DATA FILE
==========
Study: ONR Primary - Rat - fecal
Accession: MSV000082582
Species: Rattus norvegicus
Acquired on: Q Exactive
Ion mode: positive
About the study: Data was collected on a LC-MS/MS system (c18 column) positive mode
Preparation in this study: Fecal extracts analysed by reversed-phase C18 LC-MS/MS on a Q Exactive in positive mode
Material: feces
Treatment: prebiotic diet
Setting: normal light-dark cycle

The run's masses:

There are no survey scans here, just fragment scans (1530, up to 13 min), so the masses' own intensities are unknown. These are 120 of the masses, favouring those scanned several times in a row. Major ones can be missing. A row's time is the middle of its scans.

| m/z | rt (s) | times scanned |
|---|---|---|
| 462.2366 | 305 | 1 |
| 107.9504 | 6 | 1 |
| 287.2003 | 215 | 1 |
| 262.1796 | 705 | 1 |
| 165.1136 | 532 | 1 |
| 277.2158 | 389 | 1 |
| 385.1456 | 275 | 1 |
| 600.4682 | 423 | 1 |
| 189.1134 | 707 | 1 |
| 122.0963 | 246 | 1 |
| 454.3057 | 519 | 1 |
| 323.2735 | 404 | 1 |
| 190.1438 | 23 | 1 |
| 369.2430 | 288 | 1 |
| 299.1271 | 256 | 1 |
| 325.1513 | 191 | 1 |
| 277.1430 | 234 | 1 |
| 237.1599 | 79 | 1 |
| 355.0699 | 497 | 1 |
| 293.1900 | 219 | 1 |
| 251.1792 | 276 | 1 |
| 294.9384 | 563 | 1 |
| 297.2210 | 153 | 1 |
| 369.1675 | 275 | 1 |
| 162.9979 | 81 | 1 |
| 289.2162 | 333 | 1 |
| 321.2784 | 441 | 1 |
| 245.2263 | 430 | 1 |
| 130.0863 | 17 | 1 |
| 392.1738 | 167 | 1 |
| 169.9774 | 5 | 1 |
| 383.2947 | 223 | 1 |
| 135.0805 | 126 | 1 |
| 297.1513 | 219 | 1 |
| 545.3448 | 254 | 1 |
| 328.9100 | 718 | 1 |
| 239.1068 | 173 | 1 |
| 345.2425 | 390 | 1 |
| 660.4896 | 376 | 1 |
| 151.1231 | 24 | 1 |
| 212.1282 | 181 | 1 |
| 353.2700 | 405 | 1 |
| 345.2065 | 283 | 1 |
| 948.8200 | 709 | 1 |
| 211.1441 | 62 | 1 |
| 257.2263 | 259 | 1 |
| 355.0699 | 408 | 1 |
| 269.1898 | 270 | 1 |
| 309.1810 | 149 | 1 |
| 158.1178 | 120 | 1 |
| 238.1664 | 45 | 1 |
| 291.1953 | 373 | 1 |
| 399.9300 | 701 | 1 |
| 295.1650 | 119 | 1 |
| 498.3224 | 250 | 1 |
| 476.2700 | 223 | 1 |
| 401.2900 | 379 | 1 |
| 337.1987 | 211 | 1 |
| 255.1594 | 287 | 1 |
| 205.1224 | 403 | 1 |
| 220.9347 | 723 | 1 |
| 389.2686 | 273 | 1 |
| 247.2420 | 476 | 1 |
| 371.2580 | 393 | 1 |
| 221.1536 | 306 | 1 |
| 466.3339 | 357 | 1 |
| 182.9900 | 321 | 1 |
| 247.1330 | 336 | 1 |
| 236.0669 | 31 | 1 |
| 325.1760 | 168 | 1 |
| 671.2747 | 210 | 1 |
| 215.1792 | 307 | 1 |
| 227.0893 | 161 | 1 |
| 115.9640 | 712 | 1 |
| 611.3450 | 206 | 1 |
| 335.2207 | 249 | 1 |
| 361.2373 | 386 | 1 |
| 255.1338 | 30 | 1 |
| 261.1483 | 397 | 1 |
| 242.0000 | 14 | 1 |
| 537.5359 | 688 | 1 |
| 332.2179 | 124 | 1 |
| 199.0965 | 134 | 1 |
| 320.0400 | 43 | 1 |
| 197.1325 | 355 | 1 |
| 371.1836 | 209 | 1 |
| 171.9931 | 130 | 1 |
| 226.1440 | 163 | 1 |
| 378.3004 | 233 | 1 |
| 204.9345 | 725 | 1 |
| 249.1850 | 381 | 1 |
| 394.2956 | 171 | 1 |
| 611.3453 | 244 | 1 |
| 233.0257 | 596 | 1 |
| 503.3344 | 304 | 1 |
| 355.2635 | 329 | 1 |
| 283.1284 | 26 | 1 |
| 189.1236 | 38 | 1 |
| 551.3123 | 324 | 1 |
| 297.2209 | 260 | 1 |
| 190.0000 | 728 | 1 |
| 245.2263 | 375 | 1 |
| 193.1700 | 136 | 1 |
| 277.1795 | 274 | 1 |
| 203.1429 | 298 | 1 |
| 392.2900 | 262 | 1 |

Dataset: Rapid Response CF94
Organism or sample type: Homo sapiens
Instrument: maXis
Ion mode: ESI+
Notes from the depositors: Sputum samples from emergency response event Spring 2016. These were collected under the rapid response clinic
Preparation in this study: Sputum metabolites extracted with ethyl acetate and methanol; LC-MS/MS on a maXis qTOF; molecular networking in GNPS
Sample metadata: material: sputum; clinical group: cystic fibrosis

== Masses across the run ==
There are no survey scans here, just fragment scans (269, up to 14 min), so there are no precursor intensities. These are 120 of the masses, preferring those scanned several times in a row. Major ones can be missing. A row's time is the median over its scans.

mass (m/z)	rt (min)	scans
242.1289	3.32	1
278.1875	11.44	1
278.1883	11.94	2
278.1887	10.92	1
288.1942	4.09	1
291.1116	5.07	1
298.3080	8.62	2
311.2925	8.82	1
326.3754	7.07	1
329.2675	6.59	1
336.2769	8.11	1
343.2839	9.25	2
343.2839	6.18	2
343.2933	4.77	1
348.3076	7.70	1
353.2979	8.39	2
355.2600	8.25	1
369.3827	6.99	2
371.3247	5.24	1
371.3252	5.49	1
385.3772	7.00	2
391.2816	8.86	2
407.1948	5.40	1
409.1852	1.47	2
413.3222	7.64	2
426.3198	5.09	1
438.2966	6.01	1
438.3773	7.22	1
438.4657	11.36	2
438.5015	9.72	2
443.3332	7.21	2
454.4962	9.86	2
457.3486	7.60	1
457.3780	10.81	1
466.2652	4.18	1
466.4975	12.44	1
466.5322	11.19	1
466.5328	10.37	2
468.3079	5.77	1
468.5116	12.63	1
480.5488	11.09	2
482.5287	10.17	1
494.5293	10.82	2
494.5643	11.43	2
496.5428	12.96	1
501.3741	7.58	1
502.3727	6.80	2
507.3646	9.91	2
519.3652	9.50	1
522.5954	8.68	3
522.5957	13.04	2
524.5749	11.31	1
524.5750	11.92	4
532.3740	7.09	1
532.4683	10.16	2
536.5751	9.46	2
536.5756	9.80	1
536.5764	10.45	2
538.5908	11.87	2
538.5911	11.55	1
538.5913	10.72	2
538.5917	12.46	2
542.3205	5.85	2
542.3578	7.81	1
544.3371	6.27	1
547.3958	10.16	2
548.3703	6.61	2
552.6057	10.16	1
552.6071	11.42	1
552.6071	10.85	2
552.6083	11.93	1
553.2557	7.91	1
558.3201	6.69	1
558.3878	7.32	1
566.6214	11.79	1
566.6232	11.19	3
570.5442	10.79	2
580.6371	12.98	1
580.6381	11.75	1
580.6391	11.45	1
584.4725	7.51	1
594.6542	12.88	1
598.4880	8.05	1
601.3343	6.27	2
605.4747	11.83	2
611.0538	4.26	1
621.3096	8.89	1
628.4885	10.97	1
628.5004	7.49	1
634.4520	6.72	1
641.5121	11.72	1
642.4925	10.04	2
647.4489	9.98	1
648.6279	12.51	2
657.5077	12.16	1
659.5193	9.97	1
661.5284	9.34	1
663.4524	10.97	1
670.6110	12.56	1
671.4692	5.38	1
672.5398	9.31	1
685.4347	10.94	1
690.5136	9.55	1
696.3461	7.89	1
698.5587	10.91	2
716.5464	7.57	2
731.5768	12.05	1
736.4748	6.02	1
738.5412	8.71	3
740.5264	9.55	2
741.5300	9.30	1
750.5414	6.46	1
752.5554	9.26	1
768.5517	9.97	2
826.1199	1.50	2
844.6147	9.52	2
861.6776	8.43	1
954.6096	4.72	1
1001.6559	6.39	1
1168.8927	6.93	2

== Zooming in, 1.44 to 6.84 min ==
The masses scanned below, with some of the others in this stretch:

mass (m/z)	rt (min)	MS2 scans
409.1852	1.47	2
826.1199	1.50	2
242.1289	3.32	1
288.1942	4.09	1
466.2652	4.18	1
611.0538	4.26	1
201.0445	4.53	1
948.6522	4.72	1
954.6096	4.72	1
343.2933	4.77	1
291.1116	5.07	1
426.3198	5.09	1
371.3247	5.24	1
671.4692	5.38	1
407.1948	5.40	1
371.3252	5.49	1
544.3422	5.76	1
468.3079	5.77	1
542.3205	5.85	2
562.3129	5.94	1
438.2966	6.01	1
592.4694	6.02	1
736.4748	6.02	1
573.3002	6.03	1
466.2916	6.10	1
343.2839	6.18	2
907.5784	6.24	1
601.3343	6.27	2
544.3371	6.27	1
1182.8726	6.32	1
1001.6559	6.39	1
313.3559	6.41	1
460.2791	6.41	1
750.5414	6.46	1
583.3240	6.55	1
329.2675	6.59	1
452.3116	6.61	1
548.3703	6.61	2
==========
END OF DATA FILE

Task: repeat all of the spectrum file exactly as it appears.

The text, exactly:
Study: ONR Primary - Rat - fecal
Accession: MSV000082582
Species: Rattus norvegicus
Acquired on: Q Exactive
Ion mode: positive
About the study: Data was collected on a LC-MS/MS system (c18 column) positive mode
Preparation in this study: Fecal extracts analysed by reversed-phase C18 LC-MS/MS on a Q Exactive in positive mode
Material: feces
Treatment: prebiotic diet
Setting: normal light-dark cycle

The run's masses:

There are no survey scans here, just fragment scans (1530, up to 13 min), so the masses' own intensities are unknown. These are 120 of the masses, favouring those scanned several times in a row. Major ones can be missing. A row's time is the middle of its scans.

| m/z | rt (s) | times scanned |
|---|---|---|
| 462.2366 | 305 | 1 |
| 107.9504 | 6 | 1 |
| 287.2003 | 215 | 1 |
| 262.1796 | 705 | 1 |
| 165.1136 | 532 | 1 |
| 277.2158 | 389 | 1 |
| 385.1456 | 275 | 1 |
| 600.4682 | 423 | 1 |
| 189.1134 | 707 | 1 |
| 122.0963 | 246 | 1 |
| 454.3057 | 519 | 1 |
| 323.2735 | 404 | 1 |
| 190.1438 | 23 | 1 |
| 369.2430 | 288 | 1 |
| 299.1271 | 256 | 1 |
| 325.1513 | 191 | 1 |
| 277.1430 | 234 | 1 |
| 237.1599 | 79 | 1 |
| 355.0699 | 497 | 1 |
| 293.1900 | 219 | 1 |
| 251.1792 | 276 | 1 |
| 294.9384 | 563 | 1 |
| 297.2210 | 153 | 1 |
| 369.1675 | 275 | 1 |
| 162.9979 | 81 | 1 |
| 289.2162 | 333 | 1 |
| 321.2784 | 441 | 1 |
| 245.2263 | 430 | 1 |
| 130.0863 | 17 | 1 |
| 392.1738 | 167 | 1 |
| 169.9774 | 5 | 1 |
| 383.2947 | 223 | 1 |
| 135.0805 | 126 | 1 |
| 297.1513 | 219 | 1 |
| 545.3448 | 254 | 1 |
| 328.9100 | 718 | 1 |
| 239.1068 | 173 | 1 |
| 345.2425 | 390 | 1 |
| 660.4896 | 376 | 1 |
| 151.1231 | 24 | 1 |
| 212.1282 | 181 | 1 |
| 353.2700 | 405 | 1 |
| 345.2065 | 283 | 1 |
| 948.8200 | 709 | 1 |
| 211.1441 | 62 | 1 |
| 257.2263 | 259 | 1 |
| 355.0699 | 408 | 1 |
| 269.1898 | 270 | 1 |
| 309.1810 | 149 | 1 |
| 158.1178 | 120 | 1 |
| 238.1664 | 45 | 1 |
| 291.1953 | 373 | 1 |
| 399.9300 | 701 | 1 |
| 295.1650 | 119 | 1 |
| 498.3224 | 250 | 1 |
| 476.2700 | 223 | 1 |
| 401.2900 | 379 | 1 |
| 337.1987 | 211 | 1 |
| 255.1594 | 287 | 1 |
| 205.1224 | 403 | 1 |
| 220.9347 | 723 | 1 |
| 389.2686 | 273 | 1 |
| 247.2420 | 476 | 1 |
| 371.2580 | 393 | 1 |
| 221.1536 | 306 | 1 |
| 466.3339 | 357 | 1 |
| 182.9900 | 321 | 1 |
| 247.1330 | 336 | 1 |
| 236.0669 | 31 | 1 |
| 325.1760 | 168 | 1 |
| 671.2747 | 210 | 1 |
| 215.1792 | 307 | 1 |
| 227.0893 | 161 | 1 |
| 115.9640 | 712 | 1 |
| 611.3450 | 206 | 1 |
| 335.2207 | 249 | 1 |
| 361.2373 | 386 | 1 |
| 255.1338 | 30 | 1 |
| 261.1483 | 397 | 1 |
| 242.0000 | 14 | 1 |
| 537.5359 | 688 | 1 |
| 332.2179 | 124 | 1 |
| 199.0965 | 134 | 1 |
| 320.0400 | 43 | 1 |
| 197.1325 | 355 | 1 |
| 371.1836 | 209 | 1 |
| 171.9931 | 130 | 1 |
| 226.1440 | 163 | 1 |
| 378.3004 | 233 | 1 |
| 204.9345 | 725 | 1 |
| 249.1850 | 381 | 1 |
| 394.2956 | 171 | 1 |
| 611.3453 | 244 | 1 |
| 233.0257 | 596 | 1 |
| 503.3344 | 304 | 1 |
| 355.2635 | 329 | 1 |
| 283.1284 | 26 | 1 |
| 189.1236 | 38 | 1 |
| 551.3123 | 324 | 1 |
| 297.2209 | 260 | 1 |
| 190.0000 | 728 | 1 |
| 245.2263 | 375 | 1 |
| 193.1700 | 136 | 1 |
| 277.1795 | 274 | 1 |
| 203.1429 | 298 | 1 |
| 392.2900 | 262 | 1 |

Dataset: Rapid Response CF94
Organism or sample type: Homo sapiens
Instrument: maXis
Ion mode: ESI+
Notes from the depositors: Sputum samples from emergency response event Spring 2016. These were collected under the rapid response clinic
Preparation in this study: Sputum metabolites extracted with ethyl acetate and methanol; LC-MS/MS on a maXis qTOF; molecular networking in GNPS
Sample metadata: material: sputum; clinical group: cystic fibrosis

== Masses across the run ==
There are no survey scans here, just fragment scans (269, up to 14 min), so there are no precursor intensities. These are 120 of the masses, preferring those scanned several times in a row. Major ones can be missing. A row's time is the median over its scans.

mass (m/z)	rt (min)	scans
242.1289	3.32	1
278.1875	11.44	1
278.1883	11.94	2
278.1887	10.92	1
288.1942	4.09	1
291.1116	5.07	1
298.3080	8.62	2
311.2925	8.82	1
326.3754	7.07	1
329.2675	6.59	1
336.2769	8.11	1
343.2839	9.25	2
343.2839	6.18	2
343.2933	4.77	1
348.3076	7.70	1
353.2979	8.39	2
355.2600	8.25	1
369.3827	6.99	2
371.3247	5.24	1
371.3252	5.49	1
385.3772	7.00	2
391.2816	8.86	2
407.1948	5.40	1
409.1852	1.47	2
413.3222	7.64	2
426.3198	5.09	1
438.2966	6.01	1
438.3773	7.22	1
438.4657	11.36	2
438.5015	9.72	2
443.3332	7.21	2
454.4962	9.86	2
457.3486	7.60	1
457.3780	10.81	1
466.2652	4.18	1
466.4975	12.44	1
466.5322	11.19	1
466.5328	10.37	2
468.3079	5.77	1
468.5116	12.63	1
480.5488	11.09	2
482.5287	10.17	1
494.5293	10.82	2
494.5643	11.43	2
496.5428	12.96	1
501.3741	7.58	1
502.3727	6.80	2
507.3646	9.91	2
519.3652	9.50	1
522.5954	8.68	3
522.5957	13.04	2
524.5749	11.31	1
524.5750	11.92	4
532.3740	7.09	1
532.4683	10.16	2
536.5751	9.46	2
536.5756	9.80	1
536.5764	10.45	2
538.5908	11.87	2
538.5911	11.55	1
538.5913	10.72	2
538.5917	12.46	2
542.3205	5.85	2
542.3578	7.81	1
544.3371	6.27	1
547.3958	10.16	2
548.3703	6.61	2
552.6057	10.16	1
552.6071	11.42	1
552.6071	10.85	2
552.6083	11.93	1
553.2557	7.91	1
558.3201	6.69	1
558.3878	7.32	1
566.6214	11.79	1
566.6232	11.19	3
570.5442	10.79	2
580.6371	12.98	1
580.6381	11.75	1
580.6391	11.45	1
584.4725	7.51	1
594.6542	12.88	1
598.4880	8.05	1
601.3343	6.27	2
605.4747	11.83	2
611.0538	4.26	1
621.3096	8.89	1
628.4885	10.97	1
628.5004	7.49	1
634.4520	6.72	1
641.5121	11.72	1
642.4925	10.04	2
647.4489	9.98	1
648.6279	12.51	2
657.5077	12.16	1
659.5193	9.97	1
661.5284	9.34	1
663.4524	10.97	1
670.6110	12.56	1
671.4692	5.38	1
672.5398	9.31	1
685.4347	10.94	1
690.5136	9.55	1
696.3461	7.89	1
698.5587	10.91	2
716.5464	7.57	2
731.5768	12.05	1
736.4748	6.02	1
738.5412	8.71	3
740.5264	9.55	2
741.5300	9.30	1
750.5414	6.46	1
752.5554	9.26	1
768.5517	9.97	2
826.1199	1.50	2
844.6147	9.52	2
861.6776	8.43	1
954.6096	4.72	1
1001.6559	6.39	1
1168.8927	6.93	2

== Zooming in, 1.44 to 6.84 min ==
The masses scanned below, with some of the others in this stretch:

mass (m/z)	rt (min)	MS2 scans
409.1852	1.47	2
826.1199	1.50	2
242.1289	3.32	1
288.1942	4.09	1
466.2652	4.18	1
611.0538	4.26	1
201.0445	4.53	1
948.6522	4.72	1
954.6096	4.72	1
343.2933	4.77	1
291.1116	5.07	1
426.3198	5.09	1
371.3247	5.24	1
671.4692	5.38	1
407.1948	5.40	1
371.3252	5.49	1
544.3422	5.76	1
468.3079	5.77	1
542.3205	5.85	2
562.3129	5.94	1
438.2966	6.01	1
592.4694	6.02	1
736.4748	6.02	1
573.3002	6.03	1
466.2916	6.10	1
343.2839	6.18	2
907.5784	6.24	1
601.3343	6.27	2
544.3371	6.27	1
1182.8726	6.32	1
1001.6559	6.39	1
313.3559	6.41	1
460.2791	6.41	1
750.5414	6.46	1
583.3240	6.55	1
329.2675	6.59	1
452.3116	6.61	1
548.3703	6.61	2